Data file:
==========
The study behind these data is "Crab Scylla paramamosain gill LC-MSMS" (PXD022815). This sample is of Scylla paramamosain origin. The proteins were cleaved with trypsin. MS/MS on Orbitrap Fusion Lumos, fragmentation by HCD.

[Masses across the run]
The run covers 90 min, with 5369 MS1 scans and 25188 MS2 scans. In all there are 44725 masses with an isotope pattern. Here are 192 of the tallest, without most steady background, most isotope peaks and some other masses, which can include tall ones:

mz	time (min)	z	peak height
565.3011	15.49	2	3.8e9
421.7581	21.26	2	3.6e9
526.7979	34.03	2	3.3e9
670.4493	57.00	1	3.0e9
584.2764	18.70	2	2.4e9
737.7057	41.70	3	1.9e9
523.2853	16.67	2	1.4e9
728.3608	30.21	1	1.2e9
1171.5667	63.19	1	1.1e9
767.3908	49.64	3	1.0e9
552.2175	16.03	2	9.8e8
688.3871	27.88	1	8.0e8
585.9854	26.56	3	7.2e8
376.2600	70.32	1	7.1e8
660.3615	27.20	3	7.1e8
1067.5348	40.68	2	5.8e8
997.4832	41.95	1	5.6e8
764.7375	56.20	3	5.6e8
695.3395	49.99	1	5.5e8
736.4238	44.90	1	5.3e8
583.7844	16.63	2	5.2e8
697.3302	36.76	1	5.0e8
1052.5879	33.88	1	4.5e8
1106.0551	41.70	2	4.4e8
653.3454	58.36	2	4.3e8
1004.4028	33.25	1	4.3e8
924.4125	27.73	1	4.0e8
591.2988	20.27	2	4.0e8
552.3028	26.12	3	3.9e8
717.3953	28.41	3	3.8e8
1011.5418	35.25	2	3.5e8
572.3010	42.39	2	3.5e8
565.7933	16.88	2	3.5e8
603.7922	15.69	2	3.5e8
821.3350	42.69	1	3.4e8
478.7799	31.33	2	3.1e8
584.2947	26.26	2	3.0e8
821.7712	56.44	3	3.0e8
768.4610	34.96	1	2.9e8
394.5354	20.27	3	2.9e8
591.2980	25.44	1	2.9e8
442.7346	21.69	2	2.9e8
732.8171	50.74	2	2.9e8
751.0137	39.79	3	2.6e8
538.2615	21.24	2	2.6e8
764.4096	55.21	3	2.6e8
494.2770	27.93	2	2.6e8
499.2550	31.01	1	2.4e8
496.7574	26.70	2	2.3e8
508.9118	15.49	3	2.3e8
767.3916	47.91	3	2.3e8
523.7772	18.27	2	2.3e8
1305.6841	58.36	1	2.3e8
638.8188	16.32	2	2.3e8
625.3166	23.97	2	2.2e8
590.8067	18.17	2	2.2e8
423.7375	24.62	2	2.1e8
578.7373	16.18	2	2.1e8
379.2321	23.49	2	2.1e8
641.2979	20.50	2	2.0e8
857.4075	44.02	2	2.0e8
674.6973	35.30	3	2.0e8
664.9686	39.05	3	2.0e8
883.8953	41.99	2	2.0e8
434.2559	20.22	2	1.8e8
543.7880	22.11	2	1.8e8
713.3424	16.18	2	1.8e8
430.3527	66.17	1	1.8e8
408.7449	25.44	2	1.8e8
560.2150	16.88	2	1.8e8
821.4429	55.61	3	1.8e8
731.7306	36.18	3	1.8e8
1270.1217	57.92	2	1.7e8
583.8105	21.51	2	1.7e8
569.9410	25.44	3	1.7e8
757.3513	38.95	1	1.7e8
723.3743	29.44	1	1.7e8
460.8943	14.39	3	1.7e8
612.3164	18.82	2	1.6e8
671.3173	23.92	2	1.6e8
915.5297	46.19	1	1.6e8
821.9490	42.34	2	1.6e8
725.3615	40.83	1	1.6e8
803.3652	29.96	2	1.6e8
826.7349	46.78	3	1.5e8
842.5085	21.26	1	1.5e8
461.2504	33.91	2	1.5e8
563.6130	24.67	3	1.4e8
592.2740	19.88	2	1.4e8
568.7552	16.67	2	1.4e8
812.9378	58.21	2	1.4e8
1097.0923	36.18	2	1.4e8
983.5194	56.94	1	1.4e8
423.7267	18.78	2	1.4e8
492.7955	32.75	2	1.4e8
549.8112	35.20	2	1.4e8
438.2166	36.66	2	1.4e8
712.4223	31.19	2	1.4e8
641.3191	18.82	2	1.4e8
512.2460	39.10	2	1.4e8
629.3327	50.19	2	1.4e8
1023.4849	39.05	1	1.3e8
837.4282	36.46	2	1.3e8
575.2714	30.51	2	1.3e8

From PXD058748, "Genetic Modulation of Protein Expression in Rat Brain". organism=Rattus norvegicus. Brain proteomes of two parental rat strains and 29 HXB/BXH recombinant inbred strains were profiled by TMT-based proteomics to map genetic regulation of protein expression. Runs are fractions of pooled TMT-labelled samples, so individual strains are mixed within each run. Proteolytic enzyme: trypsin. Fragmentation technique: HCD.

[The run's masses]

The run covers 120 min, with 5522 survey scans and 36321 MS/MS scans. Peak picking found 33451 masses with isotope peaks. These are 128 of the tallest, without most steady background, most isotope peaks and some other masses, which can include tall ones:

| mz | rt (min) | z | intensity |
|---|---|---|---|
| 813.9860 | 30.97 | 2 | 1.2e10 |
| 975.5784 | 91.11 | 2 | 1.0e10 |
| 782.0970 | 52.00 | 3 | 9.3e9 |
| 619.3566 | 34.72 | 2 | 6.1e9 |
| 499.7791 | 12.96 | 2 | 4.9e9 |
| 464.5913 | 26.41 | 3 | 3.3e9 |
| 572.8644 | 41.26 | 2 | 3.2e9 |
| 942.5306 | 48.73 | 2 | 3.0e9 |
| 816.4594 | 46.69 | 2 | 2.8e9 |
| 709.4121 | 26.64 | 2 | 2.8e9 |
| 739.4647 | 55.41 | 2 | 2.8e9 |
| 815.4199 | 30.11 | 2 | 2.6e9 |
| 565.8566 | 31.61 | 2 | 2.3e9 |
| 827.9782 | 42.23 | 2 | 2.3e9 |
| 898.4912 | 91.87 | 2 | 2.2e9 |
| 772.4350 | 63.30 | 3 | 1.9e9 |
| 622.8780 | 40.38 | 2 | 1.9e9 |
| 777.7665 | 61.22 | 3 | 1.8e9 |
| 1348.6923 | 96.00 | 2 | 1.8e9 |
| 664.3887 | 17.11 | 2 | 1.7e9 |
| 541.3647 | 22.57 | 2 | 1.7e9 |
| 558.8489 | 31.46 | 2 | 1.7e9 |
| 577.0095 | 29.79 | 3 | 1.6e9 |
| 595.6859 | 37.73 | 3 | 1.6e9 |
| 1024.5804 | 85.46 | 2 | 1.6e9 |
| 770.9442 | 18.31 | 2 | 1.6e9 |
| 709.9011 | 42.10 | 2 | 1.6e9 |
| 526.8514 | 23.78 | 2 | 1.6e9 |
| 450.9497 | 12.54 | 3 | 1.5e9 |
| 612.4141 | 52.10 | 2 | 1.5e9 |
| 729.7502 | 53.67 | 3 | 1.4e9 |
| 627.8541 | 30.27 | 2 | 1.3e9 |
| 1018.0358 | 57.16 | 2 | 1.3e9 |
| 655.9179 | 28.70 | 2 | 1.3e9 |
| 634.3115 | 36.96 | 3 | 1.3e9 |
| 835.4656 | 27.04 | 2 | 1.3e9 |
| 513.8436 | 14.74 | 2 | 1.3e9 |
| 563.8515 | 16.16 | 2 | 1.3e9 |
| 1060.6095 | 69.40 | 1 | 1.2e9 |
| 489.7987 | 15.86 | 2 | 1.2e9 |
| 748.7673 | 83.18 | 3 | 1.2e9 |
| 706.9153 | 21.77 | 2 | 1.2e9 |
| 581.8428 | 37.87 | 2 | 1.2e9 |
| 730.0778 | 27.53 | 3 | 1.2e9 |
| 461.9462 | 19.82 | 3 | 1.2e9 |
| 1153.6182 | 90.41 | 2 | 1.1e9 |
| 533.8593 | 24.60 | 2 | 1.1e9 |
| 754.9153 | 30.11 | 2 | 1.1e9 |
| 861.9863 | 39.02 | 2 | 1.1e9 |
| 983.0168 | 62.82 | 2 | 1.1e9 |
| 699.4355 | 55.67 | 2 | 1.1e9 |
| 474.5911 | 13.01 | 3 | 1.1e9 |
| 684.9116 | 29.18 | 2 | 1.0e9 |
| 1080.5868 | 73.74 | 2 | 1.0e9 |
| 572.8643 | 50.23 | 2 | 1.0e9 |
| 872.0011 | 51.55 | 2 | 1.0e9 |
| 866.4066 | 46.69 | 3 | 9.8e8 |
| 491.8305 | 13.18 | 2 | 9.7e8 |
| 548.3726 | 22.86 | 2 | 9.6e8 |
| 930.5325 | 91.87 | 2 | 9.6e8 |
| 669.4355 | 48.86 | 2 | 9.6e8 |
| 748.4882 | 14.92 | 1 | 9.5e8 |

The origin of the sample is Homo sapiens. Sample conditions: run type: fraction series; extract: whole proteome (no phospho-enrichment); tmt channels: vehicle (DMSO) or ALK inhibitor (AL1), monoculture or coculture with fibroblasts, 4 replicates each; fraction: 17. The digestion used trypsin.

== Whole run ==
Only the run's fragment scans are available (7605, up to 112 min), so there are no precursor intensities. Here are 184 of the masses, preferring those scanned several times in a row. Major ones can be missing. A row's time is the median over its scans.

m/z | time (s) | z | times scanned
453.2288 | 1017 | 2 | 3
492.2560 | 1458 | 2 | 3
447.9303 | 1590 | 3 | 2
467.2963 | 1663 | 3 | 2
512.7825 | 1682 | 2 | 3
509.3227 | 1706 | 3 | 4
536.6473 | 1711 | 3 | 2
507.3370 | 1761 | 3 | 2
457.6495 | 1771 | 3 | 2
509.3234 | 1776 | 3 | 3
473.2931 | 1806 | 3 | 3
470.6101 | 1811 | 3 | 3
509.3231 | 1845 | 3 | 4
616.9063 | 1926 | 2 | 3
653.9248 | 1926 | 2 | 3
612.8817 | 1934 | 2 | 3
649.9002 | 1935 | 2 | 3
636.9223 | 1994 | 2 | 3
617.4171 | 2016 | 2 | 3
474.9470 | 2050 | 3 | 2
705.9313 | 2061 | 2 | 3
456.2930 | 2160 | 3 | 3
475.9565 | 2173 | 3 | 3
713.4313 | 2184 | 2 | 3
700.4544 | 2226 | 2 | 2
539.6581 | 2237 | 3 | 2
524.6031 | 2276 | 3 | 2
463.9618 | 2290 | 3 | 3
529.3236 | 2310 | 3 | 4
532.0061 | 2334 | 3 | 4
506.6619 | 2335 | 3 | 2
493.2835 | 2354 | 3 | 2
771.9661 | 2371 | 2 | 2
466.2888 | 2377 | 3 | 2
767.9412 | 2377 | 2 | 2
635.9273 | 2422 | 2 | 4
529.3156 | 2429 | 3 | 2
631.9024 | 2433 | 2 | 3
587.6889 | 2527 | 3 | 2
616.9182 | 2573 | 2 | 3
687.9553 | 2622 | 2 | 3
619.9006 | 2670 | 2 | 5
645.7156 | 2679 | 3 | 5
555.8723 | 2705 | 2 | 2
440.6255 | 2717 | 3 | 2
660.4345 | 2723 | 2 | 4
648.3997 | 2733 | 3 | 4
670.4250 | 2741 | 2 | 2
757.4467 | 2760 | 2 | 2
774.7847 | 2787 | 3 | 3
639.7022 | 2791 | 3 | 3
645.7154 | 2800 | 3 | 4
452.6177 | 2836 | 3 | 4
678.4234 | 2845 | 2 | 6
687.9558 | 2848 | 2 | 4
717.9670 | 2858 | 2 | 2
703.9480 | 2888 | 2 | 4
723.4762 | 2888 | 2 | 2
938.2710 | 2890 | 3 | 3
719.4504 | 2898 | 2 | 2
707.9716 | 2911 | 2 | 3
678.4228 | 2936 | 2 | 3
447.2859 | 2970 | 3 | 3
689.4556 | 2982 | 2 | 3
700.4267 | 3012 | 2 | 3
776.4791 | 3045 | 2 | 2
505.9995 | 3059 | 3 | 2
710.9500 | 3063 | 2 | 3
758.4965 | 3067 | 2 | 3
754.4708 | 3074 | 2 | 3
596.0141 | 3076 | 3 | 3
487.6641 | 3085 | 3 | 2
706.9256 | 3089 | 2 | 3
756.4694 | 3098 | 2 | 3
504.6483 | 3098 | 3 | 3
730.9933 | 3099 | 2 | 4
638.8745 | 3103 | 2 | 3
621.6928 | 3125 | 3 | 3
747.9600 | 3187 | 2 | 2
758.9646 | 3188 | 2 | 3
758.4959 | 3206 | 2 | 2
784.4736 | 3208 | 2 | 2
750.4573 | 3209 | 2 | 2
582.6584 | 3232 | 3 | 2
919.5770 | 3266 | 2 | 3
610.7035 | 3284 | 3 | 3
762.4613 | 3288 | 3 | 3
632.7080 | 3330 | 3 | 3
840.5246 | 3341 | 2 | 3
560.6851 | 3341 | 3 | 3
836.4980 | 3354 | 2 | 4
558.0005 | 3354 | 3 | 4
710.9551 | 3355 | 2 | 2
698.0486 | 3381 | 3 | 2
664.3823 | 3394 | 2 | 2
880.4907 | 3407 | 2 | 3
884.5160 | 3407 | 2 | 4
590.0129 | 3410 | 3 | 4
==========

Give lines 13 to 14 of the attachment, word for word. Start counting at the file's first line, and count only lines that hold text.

1171.5667	63.19	1	1.1e9
767.3908	49.64	3	1.0e9